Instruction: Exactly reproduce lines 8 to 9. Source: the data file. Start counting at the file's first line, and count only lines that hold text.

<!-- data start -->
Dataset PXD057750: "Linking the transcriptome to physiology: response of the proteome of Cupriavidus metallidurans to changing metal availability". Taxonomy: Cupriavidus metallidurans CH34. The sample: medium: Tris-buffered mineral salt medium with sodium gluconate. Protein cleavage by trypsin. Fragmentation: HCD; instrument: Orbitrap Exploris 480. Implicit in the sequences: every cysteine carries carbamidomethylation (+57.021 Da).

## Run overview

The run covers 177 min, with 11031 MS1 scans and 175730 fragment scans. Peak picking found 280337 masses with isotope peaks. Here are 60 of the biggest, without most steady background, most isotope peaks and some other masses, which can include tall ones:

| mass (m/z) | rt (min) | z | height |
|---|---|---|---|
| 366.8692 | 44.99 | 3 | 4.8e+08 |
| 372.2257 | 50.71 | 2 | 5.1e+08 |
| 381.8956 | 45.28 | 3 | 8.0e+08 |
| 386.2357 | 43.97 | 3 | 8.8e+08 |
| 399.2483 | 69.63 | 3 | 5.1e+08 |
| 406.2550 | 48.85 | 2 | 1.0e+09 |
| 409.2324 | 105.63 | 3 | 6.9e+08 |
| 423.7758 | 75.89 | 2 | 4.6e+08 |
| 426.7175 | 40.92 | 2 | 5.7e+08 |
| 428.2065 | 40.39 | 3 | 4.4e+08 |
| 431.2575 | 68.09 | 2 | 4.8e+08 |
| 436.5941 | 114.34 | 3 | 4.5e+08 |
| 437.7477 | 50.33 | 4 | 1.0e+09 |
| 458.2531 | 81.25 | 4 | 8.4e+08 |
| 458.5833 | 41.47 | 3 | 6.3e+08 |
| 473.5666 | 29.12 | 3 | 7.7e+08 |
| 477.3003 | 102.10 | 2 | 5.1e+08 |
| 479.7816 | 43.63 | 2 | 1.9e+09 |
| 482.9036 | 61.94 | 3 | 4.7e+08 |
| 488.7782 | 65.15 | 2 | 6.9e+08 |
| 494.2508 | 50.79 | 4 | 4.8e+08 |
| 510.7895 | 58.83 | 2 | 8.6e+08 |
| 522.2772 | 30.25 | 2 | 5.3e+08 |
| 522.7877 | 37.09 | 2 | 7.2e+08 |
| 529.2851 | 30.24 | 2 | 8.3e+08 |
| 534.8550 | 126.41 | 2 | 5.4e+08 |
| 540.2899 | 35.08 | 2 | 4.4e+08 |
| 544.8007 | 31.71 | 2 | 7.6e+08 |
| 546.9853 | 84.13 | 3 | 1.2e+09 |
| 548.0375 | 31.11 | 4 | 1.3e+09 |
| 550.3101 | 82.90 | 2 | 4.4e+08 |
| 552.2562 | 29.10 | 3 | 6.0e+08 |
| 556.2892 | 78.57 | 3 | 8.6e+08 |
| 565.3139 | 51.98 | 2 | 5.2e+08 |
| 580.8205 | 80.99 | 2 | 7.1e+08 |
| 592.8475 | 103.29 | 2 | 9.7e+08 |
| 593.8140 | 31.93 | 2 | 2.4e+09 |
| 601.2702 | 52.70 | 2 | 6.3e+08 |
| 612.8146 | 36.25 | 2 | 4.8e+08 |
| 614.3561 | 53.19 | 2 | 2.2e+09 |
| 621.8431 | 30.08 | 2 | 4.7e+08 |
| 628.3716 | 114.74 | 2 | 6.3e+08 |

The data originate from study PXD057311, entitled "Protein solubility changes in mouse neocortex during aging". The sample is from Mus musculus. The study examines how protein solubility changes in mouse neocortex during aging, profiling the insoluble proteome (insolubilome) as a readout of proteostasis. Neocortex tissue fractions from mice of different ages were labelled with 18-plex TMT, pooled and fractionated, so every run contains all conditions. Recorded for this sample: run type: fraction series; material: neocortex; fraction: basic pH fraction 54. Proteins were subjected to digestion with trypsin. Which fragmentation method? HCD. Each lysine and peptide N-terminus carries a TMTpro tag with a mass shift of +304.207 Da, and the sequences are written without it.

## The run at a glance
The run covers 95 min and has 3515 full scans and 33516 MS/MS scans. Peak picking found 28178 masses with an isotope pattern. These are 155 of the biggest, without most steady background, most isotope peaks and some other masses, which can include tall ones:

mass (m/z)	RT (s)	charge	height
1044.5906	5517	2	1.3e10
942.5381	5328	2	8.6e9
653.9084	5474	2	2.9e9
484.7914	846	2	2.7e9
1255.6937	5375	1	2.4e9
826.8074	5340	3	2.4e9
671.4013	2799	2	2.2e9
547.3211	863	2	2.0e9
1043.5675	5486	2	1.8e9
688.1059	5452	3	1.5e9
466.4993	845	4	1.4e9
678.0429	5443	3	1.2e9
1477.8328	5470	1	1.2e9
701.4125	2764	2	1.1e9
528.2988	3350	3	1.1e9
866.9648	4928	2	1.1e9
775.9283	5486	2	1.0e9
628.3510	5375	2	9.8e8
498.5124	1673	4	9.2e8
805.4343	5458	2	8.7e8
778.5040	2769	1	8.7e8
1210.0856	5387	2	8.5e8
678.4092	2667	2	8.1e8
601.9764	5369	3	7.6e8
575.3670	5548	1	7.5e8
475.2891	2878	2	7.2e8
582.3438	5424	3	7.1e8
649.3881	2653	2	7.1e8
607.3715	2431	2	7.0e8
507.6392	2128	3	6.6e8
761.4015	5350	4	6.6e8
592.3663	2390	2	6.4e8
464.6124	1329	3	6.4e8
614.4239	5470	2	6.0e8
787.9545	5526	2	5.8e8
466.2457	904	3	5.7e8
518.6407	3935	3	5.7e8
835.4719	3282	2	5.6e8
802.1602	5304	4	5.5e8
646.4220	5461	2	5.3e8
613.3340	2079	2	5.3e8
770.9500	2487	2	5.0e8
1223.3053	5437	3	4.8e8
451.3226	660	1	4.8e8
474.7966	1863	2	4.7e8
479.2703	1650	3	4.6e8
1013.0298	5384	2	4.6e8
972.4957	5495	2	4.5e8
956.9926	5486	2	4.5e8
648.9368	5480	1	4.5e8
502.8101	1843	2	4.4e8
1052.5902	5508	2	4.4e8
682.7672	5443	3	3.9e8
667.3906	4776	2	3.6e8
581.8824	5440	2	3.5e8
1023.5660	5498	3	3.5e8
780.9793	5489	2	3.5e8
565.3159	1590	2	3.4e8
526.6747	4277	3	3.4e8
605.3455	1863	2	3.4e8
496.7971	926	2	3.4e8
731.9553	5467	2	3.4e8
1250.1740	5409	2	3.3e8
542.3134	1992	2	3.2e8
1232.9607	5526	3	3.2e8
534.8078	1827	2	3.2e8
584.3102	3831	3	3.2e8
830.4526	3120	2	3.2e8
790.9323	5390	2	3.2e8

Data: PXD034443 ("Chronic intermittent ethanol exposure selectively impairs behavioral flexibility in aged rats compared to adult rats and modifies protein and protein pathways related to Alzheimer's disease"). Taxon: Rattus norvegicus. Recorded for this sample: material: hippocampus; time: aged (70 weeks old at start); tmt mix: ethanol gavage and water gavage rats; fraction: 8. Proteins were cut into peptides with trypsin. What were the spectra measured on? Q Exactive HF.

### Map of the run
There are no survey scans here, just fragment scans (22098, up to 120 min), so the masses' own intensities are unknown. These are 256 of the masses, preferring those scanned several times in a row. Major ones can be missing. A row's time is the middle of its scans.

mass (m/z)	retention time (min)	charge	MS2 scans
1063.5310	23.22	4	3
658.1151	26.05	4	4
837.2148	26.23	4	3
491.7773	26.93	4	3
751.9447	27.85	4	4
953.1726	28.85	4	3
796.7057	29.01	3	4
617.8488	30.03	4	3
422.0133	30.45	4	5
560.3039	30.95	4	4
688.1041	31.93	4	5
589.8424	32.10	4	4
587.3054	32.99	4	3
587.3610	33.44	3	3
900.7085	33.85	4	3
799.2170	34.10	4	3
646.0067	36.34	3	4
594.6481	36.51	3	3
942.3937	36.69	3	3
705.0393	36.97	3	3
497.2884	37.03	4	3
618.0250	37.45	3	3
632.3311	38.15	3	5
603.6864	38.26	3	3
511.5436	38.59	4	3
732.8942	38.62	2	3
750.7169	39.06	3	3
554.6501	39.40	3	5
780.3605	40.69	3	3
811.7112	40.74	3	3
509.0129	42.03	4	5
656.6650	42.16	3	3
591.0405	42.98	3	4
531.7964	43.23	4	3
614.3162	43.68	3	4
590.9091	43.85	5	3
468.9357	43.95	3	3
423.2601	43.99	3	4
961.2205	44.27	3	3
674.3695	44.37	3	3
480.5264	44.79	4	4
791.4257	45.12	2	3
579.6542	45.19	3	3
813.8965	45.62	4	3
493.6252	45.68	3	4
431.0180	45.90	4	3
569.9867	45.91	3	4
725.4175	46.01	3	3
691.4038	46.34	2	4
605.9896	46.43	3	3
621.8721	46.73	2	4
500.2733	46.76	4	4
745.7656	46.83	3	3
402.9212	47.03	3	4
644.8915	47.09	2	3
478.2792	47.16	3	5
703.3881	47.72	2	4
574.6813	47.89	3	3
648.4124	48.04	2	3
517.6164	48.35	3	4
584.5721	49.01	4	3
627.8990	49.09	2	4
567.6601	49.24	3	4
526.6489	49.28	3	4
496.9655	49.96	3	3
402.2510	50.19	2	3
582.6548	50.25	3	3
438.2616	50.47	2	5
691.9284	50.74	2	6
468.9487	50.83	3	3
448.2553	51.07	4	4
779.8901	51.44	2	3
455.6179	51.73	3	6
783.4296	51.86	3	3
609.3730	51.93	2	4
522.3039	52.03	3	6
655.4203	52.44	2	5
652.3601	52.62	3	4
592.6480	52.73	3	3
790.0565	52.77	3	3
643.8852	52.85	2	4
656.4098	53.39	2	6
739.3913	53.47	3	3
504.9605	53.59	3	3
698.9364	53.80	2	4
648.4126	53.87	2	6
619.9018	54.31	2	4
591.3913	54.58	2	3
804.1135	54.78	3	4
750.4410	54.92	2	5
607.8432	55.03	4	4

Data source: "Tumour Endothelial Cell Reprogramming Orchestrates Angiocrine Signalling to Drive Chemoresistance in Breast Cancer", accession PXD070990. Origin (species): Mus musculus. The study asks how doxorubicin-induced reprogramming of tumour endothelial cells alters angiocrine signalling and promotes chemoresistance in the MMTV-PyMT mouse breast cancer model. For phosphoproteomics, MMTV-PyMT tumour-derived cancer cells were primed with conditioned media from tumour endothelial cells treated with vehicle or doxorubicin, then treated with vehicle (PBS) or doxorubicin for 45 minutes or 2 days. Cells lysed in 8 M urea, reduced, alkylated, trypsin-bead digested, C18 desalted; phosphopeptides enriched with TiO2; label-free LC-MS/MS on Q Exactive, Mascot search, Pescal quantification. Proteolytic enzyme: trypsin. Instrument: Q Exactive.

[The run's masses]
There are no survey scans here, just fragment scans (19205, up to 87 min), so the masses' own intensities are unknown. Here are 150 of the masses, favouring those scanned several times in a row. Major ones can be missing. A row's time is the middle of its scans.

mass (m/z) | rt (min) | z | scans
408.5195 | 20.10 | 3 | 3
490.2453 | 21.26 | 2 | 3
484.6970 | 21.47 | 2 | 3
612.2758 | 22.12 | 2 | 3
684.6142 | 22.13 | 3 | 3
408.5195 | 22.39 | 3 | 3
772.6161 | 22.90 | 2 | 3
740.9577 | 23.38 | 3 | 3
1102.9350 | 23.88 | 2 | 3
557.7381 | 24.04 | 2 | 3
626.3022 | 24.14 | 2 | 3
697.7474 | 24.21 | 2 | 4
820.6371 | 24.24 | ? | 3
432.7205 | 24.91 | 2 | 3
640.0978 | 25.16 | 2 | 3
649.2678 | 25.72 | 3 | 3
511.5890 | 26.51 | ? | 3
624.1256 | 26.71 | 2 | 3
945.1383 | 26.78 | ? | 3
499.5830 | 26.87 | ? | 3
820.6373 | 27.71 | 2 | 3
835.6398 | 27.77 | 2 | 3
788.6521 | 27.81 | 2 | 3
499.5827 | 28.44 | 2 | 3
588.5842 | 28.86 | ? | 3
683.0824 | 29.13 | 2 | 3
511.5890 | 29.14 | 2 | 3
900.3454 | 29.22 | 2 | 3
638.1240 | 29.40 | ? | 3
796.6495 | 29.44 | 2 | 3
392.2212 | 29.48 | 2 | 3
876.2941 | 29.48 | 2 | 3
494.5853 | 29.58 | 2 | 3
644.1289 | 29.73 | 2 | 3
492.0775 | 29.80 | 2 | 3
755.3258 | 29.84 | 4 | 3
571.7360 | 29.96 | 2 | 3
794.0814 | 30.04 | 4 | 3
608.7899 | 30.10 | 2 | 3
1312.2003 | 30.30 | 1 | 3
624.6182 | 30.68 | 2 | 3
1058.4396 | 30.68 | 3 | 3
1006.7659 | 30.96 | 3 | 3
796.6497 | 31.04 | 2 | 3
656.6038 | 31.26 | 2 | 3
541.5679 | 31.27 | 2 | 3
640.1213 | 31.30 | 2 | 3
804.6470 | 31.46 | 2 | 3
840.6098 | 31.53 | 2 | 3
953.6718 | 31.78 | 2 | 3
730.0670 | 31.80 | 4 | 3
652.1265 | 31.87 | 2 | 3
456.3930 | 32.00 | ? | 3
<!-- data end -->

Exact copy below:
| 381.8956 | 45.28 | 3 | 8.0e+08 |
| 386.2357 | 43.97 | 3 | 8.8e+08 |